June 17, 2011
What if Greece decides to not be 'rescued'?
Alen Mattich at the Wall Street Journal compares the Greek situation to the sovereign default that Argentina went through, and wonders if the greeks might prefer something similar versus the brutal pressures of austerity:
"Greeks are starting to question whether there might not be an easier way out of their crisis. And inevitably, Argentina's experience a decade ago has been attracting plenty of interest.
In the three years leading up to its crisis the Argentine economy struggled, contracting a total of 8.4% by the end of 2001. Strains became so great that the country defaulted on its sovereign debt, causing its economy to slump another 11% in 2002. But the unshackling of its currency from the dollar and subsequent devaluation also reignited growth. Since its 2002 low, Argentine gross domestic product will have expanded by an average annual 7.4% by the end of this year, according to IMF data. Crucially, Argentine output was back above its previous peak within three years of default.
Compare this with Greece's prospects. The IMF forecasts the Greek economy will have contracted 9.3% from its 2008 peak by the end of this year. Although the IMF expects Greece to start growing again next year, that is difficult to believe. The one constant of this crisis has been that all forecasts for Greece have been overly optimistic. Worse still, once Greece starts to grow, it is expected only to do so at an anemic rate of around 2% per year. By the end of 2016, the Greek economy will only just be back to end-2008 levels.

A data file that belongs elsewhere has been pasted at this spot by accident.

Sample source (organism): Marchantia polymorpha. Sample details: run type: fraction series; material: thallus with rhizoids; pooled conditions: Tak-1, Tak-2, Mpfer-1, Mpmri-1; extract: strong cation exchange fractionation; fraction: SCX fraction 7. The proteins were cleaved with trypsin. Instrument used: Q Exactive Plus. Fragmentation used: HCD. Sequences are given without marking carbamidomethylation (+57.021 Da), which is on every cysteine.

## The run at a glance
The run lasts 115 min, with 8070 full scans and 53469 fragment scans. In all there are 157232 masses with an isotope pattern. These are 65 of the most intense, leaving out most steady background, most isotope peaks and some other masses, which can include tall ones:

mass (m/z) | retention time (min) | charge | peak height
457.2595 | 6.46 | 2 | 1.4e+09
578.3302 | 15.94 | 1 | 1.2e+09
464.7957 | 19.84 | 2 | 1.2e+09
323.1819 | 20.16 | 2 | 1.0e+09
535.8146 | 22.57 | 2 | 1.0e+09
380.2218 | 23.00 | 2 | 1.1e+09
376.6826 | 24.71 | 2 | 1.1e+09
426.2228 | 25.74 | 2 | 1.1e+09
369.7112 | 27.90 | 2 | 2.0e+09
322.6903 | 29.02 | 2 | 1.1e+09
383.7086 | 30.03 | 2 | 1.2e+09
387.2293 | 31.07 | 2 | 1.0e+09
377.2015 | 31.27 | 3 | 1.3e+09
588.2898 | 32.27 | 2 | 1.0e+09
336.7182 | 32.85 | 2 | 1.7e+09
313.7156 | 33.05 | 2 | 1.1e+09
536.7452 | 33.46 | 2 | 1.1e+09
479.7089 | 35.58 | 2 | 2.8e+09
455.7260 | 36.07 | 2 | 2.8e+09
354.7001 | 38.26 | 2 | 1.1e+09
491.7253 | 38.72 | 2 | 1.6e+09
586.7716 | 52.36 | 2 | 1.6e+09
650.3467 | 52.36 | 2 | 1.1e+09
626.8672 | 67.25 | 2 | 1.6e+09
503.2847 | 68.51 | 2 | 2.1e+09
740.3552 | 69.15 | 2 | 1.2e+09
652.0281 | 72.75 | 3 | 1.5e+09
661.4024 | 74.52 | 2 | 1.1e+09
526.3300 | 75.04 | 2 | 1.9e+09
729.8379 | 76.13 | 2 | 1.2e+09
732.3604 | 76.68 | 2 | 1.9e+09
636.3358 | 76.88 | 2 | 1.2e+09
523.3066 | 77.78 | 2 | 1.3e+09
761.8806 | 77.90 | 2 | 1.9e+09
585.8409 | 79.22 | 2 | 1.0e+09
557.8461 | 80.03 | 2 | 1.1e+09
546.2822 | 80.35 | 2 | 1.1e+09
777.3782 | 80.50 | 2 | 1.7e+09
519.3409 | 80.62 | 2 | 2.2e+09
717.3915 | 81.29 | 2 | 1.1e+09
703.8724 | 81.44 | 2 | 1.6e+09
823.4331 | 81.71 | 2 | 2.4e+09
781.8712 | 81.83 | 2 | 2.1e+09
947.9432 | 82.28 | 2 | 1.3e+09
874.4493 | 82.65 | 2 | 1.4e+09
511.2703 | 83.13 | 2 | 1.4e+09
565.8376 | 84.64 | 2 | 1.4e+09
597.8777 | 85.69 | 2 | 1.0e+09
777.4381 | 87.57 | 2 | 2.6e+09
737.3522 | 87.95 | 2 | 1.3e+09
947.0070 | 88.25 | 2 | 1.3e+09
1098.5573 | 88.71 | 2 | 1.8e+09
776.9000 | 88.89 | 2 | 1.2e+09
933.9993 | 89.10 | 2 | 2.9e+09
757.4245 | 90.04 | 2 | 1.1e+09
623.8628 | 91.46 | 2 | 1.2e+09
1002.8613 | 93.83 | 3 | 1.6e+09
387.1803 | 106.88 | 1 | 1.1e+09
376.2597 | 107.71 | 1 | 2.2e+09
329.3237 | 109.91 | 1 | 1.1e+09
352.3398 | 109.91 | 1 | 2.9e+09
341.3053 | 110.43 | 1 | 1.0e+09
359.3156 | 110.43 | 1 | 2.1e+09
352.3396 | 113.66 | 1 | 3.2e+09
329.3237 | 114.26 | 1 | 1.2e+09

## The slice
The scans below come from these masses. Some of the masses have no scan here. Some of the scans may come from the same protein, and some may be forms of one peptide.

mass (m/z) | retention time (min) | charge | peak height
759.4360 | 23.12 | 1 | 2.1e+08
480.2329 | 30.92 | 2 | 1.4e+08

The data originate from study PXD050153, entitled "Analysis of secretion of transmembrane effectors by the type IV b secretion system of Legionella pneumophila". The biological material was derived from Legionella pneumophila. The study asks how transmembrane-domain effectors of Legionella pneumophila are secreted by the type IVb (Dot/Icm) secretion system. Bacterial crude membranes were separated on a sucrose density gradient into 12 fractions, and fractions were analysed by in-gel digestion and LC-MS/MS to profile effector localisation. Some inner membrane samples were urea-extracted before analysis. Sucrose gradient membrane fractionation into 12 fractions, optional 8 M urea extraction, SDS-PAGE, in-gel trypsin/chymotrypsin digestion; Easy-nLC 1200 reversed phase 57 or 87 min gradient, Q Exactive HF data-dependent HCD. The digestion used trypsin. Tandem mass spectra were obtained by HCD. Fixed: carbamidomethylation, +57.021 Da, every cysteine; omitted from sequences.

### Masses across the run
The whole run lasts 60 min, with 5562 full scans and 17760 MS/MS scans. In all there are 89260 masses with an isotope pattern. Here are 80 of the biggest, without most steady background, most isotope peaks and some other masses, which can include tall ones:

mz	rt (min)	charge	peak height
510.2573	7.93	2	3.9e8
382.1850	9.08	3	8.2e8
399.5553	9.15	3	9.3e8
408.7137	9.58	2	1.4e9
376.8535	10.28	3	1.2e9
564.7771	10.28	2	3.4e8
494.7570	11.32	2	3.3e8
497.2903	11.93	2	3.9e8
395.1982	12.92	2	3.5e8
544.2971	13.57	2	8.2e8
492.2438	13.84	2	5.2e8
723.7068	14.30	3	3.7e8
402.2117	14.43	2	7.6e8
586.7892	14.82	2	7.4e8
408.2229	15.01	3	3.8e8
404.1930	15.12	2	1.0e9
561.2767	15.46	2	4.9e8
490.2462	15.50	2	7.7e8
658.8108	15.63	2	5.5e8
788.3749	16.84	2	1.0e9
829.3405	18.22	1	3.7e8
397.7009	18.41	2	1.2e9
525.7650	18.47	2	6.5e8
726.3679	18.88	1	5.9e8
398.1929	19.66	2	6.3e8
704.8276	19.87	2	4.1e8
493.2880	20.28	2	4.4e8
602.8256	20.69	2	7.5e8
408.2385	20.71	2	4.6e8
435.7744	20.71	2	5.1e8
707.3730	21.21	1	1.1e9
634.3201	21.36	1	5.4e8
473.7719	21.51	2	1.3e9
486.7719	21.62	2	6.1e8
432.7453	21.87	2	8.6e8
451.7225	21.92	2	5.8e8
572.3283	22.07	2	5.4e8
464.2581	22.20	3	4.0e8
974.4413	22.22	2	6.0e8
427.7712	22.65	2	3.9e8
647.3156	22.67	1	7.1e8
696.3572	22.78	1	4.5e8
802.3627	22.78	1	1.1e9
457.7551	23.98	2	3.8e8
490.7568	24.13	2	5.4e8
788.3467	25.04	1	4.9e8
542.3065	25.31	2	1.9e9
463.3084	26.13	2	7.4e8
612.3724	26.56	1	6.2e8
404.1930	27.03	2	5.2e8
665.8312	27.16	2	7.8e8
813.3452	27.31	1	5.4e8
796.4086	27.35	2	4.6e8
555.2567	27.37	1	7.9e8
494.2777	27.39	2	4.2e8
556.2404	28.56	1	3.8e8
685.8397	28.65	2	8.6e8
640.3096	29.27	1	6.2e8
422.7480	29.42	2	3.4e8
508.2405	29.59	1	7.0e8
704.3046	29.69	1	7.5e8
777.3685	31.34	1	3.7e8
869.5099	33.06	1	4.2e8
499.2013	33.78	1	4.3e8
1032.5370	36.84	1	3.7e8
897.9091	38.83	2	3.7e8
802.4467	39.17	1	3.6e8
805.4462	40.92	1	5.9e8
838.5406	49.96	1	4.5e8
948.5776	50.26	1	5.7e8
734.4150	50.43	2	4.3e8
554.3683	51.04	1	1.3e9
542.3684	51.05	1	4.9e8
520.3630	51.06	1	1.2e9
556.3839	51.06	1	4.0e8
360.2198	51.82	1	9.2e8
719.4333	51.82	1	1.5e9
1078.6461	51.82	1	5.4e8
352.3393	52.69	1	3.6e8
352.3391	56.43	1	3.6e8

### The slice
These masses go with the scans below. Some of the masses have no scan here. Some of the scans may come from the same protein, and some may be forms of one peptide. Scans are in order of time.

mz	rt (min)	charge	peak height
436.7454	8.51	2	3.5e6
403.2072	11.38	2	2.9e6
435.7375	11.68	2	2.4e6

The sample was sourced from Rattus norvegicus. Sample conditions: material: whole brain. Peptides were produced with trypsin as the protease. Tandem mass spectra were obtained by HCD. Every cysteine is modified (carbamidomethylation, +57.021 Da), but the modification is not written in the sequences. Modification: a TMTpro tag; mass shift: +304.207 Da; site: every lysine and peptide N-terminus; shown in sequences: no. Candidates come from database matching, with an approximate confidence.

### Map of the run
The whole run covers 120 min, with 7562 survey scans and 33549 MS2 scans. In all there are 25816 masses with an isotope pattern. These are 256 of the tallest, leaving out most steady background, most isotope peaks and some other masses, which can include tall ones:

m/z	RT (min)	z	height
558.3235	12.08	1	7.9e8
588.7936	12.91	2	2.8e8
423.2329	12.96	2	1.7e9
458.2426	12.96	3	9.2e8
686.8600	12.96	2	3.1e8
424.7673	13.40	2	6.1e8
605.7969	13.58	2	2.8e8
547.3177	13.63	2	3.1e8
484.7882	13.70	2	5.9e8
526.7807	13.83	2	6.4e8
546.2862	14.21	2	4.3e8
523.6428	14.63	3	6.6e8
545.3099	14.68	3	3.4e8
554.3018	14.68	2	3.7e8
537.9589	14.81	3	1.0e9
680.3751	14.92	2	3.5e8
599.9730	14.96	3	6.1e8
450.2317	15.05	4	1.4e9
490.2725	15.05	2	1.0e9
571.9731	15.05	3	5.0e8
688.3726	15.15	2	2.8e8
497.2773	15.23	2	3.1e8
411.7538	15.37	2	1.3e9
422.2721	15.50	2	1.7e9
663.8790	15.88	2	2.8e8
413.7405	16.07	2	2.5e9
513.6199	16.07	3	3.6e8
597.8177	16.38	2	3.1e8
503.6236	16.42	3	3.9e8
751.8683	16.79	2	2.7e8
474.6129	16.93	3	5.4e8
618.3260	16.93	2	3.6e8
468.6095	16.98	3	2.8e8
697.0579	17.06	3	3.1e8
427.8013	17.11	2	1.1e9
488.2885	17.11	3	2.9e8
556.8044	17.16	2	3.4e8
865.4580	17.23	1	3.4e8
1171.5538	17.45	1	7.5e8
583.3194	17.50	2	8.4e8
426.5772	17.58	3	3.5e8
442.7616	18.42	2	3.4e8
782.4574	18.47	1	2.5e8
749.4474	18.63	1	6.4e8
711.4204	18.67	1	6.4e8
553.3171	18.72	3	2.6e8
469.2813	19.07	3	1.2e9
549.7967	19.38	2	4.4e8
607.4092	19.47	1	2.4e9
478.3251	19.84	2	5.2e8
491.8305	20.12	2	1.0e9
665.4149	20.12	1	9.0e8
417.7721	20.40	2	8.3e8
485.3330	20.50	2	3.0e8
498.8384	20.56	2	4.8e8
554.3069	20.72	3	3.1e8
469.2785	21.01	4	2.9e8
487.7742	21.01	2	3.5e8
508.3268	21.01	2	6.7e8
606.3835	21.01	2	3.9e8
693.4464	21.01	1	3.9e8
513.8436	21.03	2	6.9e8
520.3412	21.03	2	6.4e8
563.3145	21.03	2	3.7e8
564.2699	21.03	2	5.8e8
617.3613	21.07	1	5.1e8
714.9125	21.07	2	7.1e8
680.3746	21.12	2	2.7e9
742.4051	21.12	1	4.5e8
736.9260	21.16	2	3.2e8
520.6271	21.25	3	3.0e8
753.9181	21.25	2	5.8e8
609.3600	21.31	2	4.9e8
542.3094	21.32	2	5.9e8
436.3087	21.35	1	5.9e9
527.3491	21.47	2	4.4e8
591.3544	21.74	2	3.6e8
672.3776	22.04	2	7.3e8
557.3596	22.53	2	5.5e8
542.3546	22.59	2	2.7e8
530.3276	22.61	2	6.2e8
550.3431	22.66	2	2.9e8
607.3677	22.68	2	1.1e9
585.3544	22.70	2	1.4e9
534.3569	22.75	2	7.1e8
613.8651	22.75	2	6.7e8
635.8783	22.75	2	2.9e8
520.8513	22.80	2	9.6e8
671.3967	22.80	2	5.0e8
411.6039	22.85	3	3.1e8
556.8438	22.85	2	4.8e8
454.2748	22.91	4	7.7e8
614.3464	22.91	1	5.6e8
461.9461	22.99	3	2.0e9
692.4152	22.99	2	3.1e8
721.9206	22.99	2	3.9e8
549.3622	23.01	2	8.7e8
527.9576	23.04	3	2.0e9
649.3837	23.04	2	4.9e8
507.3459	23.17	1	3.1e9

Greeks might well decide an Argentine solution is the only real option. In other words, an exit from the euro, default and devaluation. And maybe that's what the market is already anticipating.
Barry Eichengreen, an economist at the University of California, Berkeley, famously argued that a euro-zone country couldn't leave the single currency because to do so would trigger "the mother of all financial crises." Long before the long political process necessary for any euro-zone country to leave the single currency was concluded, investors would have voted with their wallets. They'd dump the country's sovereign debt and flee its banks.
But this is pretty much what has already happened to Greece. Two-year Greek debt yields 28% while 10-year bonds are trading at less than half of face value. And for months now, depositors have been pulling funds out of Greek banks. Only the lifeline of yet more EU and IMF loans is keeping Greece in the euro."
The speculation in Mattich's article goes on to spell out what could happen if Greece said "Yawseu" to the EU: enormous concessions would immediately be offered from the German-led faction, including debt-forgiveness, and the consequences afterward would mean dealing with the other debt-strapped nations of Europe who are in line to face what the Greek situation is today. The result would be the end of political careers across Europe as voter reaction to the mess would put a stop to the endless (and costly) dodging of the fiscal realities.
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